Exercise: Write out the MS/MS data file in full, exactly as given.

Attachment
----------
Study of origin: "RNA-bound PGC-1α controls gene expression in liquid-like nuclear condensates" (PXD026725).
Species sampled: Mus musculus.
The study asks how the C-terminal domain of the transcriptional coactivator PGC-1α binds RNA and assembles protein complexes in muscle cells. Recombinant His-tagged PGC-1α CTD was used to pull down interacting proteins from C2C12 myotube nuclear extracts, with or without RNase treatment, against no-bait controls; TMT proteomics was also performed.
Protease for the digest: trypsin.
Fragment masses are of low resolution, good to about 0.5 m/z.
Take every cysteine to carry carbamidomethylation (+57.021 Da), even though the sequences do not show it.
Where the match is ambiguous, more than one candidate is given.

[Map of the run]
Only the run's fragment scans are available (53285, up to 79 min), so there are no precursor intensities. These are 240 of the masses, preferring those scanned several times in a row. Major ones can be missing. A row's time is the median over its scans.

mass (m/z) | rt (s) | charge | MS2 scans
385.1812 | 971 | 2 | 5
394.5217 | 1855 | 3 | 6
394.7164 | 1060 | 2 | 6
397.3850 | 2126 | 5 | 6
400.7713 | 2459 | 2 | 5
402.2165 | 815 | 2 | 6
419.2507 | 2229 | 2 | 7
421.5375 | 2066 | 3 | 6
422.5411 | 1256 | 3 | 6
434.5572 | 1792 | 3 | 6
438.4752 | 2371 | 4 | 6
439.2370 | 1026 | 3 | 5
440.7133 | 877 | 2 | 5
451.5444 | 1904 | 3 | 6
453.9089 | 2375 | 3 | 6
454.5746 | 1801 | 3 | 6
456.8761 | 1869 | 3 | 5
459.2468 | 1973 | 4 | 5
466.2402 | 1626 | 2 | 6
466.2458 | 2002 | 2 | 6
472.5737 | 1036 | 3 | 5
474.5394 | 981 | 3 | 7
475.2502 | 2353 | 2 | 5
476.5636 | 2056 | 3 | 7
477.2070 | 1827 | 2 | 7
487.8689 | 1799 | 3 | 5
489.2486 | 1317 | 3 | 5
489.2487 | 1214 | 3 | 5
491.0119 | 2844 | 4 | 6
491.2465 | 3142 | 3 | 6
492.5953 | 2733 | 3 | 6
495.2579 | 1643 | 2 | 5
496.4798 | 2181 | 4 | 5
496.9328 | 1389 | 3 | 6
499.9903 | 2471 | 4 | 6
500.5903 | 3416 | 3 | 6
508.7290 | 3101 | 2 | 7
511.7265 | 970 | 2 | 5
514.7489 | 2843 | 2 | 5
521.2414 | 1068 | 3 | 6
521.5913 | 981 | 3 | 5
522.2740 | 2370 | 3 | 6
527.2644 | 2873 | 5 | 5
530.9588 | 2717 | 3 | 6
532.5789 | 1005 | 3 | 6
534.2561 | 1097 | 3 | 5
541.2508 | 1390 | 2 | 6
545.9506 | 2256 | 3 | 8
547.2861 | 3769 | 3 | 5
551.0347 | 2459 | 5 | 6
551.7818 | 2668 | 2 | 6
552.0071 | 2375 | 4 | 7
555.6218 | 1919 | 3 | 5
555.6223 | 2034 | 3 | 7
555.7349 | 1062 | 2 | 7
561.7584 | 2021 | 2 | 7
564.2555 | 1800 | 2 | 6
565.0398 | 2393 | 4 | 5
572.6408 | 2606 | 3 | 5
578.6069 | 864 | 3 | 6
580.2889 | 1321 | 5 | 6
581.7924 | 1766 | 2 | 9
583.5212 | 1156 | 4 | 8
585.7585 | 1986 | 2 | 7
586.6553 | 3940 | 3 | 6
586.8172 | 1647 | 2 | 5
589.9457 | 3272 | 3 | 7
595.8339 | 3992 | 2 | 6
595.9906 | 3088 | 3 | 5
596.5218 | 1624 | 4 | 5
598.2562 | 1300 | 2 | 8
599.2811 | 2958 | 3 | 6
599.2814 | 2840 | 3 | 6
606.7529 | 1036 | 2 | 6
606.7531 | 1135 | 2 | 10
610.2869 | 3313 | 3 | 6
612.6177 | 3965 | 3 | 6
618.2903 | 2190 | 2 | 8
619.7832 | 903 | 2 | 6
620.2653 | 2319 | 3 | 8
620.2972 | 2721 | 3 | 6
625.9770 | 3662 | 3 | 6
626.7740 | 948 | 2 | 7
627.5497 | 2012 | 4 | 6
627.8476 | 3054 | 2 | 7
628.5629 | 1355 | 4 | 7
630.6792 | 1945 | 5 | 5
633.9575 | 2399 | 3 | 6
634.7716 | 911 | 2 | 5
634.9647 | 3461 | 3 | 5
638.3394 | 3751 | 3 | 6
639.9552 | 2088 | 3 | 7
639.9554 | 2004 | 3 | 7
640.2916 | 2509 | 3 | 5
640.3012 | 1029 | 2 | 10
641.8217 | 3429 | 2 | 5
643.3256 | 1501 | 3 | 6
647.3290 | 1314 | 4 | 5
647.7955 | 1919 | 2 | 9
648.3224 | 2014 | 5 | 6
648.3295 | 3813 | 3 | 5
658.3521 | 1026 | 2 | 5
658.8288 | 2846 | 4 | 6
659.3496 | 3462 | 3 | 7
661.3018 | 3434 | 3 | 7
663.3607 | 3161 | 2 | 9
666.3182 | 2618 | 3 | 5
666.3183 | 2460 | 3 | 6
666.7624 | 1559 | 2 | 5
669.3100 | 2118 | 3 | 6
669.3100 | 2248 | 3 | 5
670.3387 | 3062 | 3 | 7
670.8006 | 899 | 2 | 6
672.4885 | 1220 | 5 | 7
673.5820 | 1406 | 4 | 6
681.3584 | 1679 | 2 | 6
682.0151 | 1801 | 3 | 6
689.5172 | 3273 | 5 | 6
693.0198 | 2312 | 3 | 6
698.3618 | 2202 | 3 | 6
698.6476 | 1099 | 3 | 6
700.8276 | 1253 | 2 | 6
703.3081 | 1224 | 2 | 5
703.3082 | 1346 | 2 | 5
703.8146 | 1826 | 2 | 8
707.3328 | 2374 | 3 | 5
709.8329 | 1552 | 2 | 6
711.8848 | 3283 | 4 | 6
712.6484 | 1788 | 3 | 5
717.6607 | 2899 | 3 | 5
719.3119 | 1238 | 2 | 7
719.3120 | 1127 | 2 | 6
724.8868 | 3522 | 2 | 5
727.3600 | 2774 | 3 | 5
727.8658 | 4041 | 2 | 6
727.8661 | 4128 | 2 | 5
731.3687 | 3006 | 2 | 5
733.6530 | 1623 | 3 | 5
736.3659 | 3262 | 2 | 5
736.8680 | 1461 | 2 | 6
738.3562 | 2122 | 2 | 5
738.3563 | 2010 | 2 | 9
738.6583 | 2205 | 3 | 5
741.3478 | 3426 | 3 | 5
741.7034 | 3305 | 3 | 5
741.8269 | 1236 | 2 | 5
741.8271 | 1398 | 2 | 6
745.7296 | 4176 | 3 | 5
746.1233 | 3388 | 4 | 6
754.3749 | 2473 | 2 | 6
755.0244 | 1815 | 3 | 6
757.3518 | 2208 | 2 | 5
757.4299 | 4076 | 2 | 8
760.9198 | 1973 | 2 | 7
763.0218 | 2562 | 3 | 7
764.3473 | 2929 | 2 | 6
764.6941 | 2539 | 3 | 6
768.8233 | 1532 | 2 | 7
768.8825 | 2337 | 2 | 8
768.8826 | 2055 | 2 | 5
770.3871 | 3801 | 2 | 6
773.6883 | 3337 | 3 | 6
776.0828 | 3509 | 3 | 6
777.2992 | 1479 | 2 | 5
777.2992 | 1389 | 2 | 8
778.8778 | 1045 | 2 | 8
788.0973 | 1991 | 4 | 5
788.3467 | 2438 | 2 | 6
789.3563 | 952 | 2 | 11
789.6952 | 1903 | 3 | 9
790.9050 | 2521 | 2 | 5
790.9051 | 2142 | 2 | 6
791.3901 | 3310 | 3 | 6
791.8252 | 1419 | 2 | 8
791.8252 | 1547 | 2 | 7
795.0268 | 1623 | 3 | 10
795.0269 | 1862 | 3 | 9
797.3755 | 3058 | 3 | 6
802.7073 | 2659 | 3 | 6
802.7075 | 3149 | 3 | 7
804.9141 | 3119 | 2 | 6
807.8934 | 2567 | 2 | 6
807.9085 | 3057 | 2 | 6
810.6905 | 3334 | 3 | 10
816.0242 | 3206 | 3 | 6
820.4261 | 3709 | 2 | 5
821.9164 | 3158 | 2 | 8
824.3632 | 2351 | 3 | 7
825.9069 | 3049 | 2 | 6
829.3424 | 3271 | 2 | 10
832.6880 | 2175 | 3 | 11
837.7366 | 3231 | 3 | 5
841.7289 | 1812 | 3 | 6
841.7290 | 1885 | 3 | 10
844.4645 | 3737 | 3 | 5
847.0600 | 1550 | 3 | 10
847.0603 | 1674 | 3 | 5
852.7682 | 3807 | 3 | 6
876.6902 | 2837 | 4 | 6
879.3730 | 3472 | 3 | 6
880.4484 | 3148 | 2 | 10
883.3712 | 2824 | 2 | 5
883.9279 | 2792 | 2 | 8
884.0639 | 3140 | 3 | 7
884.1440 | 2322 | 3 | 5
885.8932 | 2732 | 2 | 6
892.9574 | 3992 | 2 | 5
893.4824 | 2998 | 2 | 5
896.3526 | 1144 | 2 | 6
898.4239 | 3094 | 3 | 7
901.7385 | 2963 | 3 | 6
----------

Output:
Study of origin: "RNA-bound PGC-1α controls gene expression in liquid-like nuclear condensates" (PXD026725).
Species sampled: Mus musculus.
The study asks how the C-terminal domain of the transcriptional coactivator PGC-1α binds RNA and assembles protein complexes in muscle cells. Recombinant His-tagged PGC-1α CTD was used to pull down interacting proteins from C2C12 myotube nuclear extracts, with or without RNase treatment, against no-bait controls; TMT proteomics was also performed.
Protease for the digest: trypsin.
Fragment masses are of low resolution, good to about 0.5 m/z.
Take every cysteine to carry carbamidomethylation (+57.021 Da), even though the sequences do not show it.
Where the match is ambiguous, more than one candidate is given.

[Map of the run]
Only the run's fragment scans are available (53285, up to 79 min), so there are no precursor intensities. These are 240 of the masses, preferring those scanned several times in a row. Major ones can be missing. A row's time is the median over its scans.

mass (m/z) | rt (s) | charge | MS2 scans
385.1812 | 971 | 2 | 5
394.5217 | 1855 | 3 | 6
394.7164 | 1060 | 2 | 6
397.3850 | 2126 | 5 | 6
400.7713 | 2459 | 2 | 5
402.2165 | 815 | 2 | 6
419.2507 | 2229 | 2 | 7
421.5375 | 2066 | 3 | 6
422.5411 | 1256 | 3 | 6
434.5572 | 1792 | 3 | 6
438.4752 | 2371 | 4 | 6
439.2370 | 1026 | 3 | 5
440.7133 | 877 | 2 | 5
451.5444 | 1904 | 3 | 6
453.9089 | 2375 | 3 | 6
454.5746 | 1801 | 3 | 6
456.8761 | 1869 | 3 | 5
459.2468 | 1973 | 4 | 5
466.2402 | 1626 | 2 | 6
466.2458 | 2002 | 2 | 6
472.5737 | 1036 | 3 | 5
474.5394 | 981 | 3 | 7
475.2502 | 2353 | 2 | 5
476.5636 | 2056 | 3 | 7
477.2070 | 1827 | 2 | 7
487.8689 | 1799 | 3 | 5
489.2486 | 1317 | 3 | 5
489.2487 | 1214 | 3 | 5
491.0119 | 2844 | 4 | 6
491.2465 | 3142 | 3 | 6
492.5953 | 2733 | 3 | 6
495.2579 | 1643 | 2 | 5
496.4798 | 2181 | 4 | 5
496.9328 | 1389 | 3 | 6
499.9903 | 2471 | 4 | 6
500.5903 | 3416 | 3 | 6
508.7290 | 3101 | 2 | 7
511.7265 | 970 | 2 | 5
514.7489 | 2843 | 2 | 5
521.2414 | 1068 | 3 | 6
521.5913 | 981 | 3 | 5
522.2740 | 2370 | 3 | 6
527.2644 | 2873 | 5 | 5
530.9588 | 2717 | 3 | 6
532.5789 | 1005 | 3 | 6
534.2561 | 1097 | 3 | 5
541.2508 | 1390 | 2 | 6
545.9506 | 2256 | 3 | 8
547.2861 | 3769 | 3 | 5
551.0347 | 2459 | 5 | 6
551.7818 | 2668 | 2 | 6
552.0071 | 2375 | 4 | 7
555.6218 | 1919 | 3 | 5
555.6223 | 2034 | 3 | 7
555.7349 | 1062 | 2 | 7
561.7584 | 2021 | 2 | 7
564.2555 | 1800 | 2 | 6
565.0398 | 2393 | 4 | 5
572.6408 | 2606 | 3 | 5
578.6069 | 864 | 3 | 6
580.2889 | 1321 | 5 | 6
581.7924 | 1766 | 2 | 9
583.5212 | 1156 | 4 | 8
585.7585 | 1986 | 2 | 7
586.6553 | 3940 | 3 | 6
586.8172 | 1647 | 2 | 5
589.9457 | 3272 | 3 | 7
595.8339 | 3992 | 2 | 6
595.9906 | 3088 | 3 | 5
596.5218 | 1624 | 4 | 5
598.2562 | 1300 | 2 | 8
599.2811 | 2958 | 3 | 6
599.2814 | 2840 | 3 | 6
606.7529 | 1036 | 2 | 6
606.7531 | 1135 | 2 | 10
610.2869 | 3313 | 3 | 6
612.6177 | 3965 | 3 | 6
618.2903 | 2190 | 2 | 8
619.7832 | 903 | 2 | 6
620.2653 | 2319 | 3 | 8
620.2972 | 2721 | 3 | 6
625.9770 | 3662 | 3 | 6
626.7740 | 948 | 2 | 7
627.5497 | 2012 | 4 | 6
627.8476 | 3054 | 2 | 7
628.5629 | 1355 | 4 | 7
630.6792 | 1945 | 5 | 5
633.9575 | 2399 | 3 | 6
634.7716 | 911 | 2 | 5
634.9647 | 3461 | 3 | 5
638.3394 | 3751 | 3 | 6
639.9552 | 2088 | 3 | 7
639.9554 | 2004 | 3 | 7
640.2916 | 2509 | 3 | 5
640.3012 | 1029 | 2 | 10
641.8217 | 3429 | 2 | 5
643.3256 | 1501 | 3 | 6
647.3290 | 1314 | 4 | 5
647.7955 | 1919 | 2 | 9
648.3224 | 2014 | 5 | 6
648.3295 | 3813 | 3 | 5
658.3521 | 1026 | 2 | 5
658.8288 | 2846 | 4 | 6
659.3496 | 3462 | 3 | 7
661.3018 | 3434 | 3 | 7
663.3607 | 3161 | 2 | 9
666.3182 | 2618 | 3 | 5
666.3183 | 2460 | 3 | 6
666.7624 | 1559 | 2 | 5
669.3100 | 2118 | 3 | 6
669.3100 | 2248 | 3 | 5
670.3387 | 3062 | 3 | 7
670.8006 | 899 | 2 | 6
672.4885 | 1220 | 5 | 7
673.5820 | 1406 | 4 | 6
681.3584 | 1679 | 2 | 6
682.0151 | 1801 | 3 | 6
689.5172 | 3273 | 5 | 6
693.0198 | 2312 | 3 | 6
698.3618 | 2202 | 3 | 6
698.6476 | 1099 | 3 | 6
700.8276 | 1253 | 2 | 6
703.3081 | 1224 | 2 | 5
703.3082 | 1346 | 2 | 5
703.8146 | 1826 | 2 | 8
707.3328 | 2374 | 3 | 5
709.8329 | 1552 | 2 | 6
711.8848 | 3283 | 4 | 6
712.6484 | 1788 | 3 | 5
717.6607 | 2899 | 3 | 5
719.3119 | 1238 | 2 | 7
719.3120 | 1127 | 2 | 6
724.8868 | 3522 | 2 | 5
727.3600 | 2774 | 3 | 5
727.8658 | 4041 | 2 | 6
727.8661 | 4128 | 2 | 5
731.3687 | 3006 | 2 | 5
733.6530 | 1623 | 3 | 5
736.3659 | 3262 | 2 | 5
736.8680 | 1461 | 2 | 6
738.3562 | 2122 | 2 | 5
738.3563 | 2010 | 2 | 9
738.6583 | 2205 | 3 | 5
741.3478 | 3426 | 3 | 5
741.7034 | 3305 | 3 | 5
741.8269 | 1236 | 2 | 5
741.8271 | 1398 | 2 | 6
745.7296 | 4176 | 3 | 5
746.1233 | 3388 | 4 | 6
754.3749 | 2473 | 2 | 6
755.0244 | 1815 | 3 | 6
757.3518 | 2208 | 2 | 5
757.4299 | 4076 | 2 | 8
760.9198 | 1973 | 2 | 7
763.0218 | 2562 | 3 | 7
764.3473 | 2929 | 2 | 6
764.6941 | 2539 | 3 | 6
768.8233 | 1532 | 2 | 7
768.8825 | 2337 | 2 | 8
768.8826 | 2055 | 2 | 5
770.3871 | 3801 | 2 | 6
773.6883 | 3337 | 3 | 6
776.0828 | 3509 | 3 | 6
777.2992 | 1479 | 2 | 5
777.2992 | 1389 | 2 | 8
778.8778 | 1045 | 2 | 8
788.0973 | 1991 | 4 | 5
788.3467 | 2438 | 2 | 6
789.3563 | 952 | 2 | 11
789.6952 | 1903 | 3 | 9
790.9050 | 2521 | 2 | 5
790.9051 | 2142 | 2 | 6
791.3901 | 3310 | 3 | 6
791.8252 | 1419 | 2 | 8
791.8252 | 1547 | 2 | 7
795.0268 | 1623 | 3 | 10
795.0269 | 1862 | 3 | 9
797.3755 | 3058 | 3 | 6
802.7073 | 2659 | 3 | 6
802.7075 | 3149 | 3 | 7
804.9141 | 3119 | 2 | 6
807.8934 | 2567 | 2 | 6
807.9085 | 3057 | 2 | 6
810.6905 | 3334 | 3 | 10
816.0242 | 3206 | 3 | 6
820.4261 | 3709 | 2 | 5
821.9164 | 3158 | 2 | 8
824.3632 | 2351 | 3 | 7
825.9069 | 3049 | 2 | 6
829.3424 | 3271 | 2 | 10
832.6880 | 2175 | 3 | 11
837.7366 | 3231 | 3 | 5
841.7289 | 1812 | 3 | 6
841.7290 | 1885 | 3 | 10
844.4645 | 3737 | 3 | 5
847.0600 | 1550 | 3 | 10
847.0603 | 1674 | 3 | 5
852.7682 | 3807 | 3 | 6
876.6902 | 2837 | 4 | 6
879.3730 | 3472 | 3 | 6
880.4484 | 3148 | 2 | 10
883.3712 | 2824 | 2 | 5
883.9279 | 2792 | 2 | 8
884.0639 | 3140 | 3 | 7
884.1440 | 2322 | 3 | 5
885.8932 | 2732 | 2 | 6
892.9574 | 3992 | 2 | 5
893.4824 | 2998 | 2 | 5
896.3526 | 1144 | 2 | 6
898.4239 | 3094 | 3 | 7
901.7385 | 2963 | 3 | 6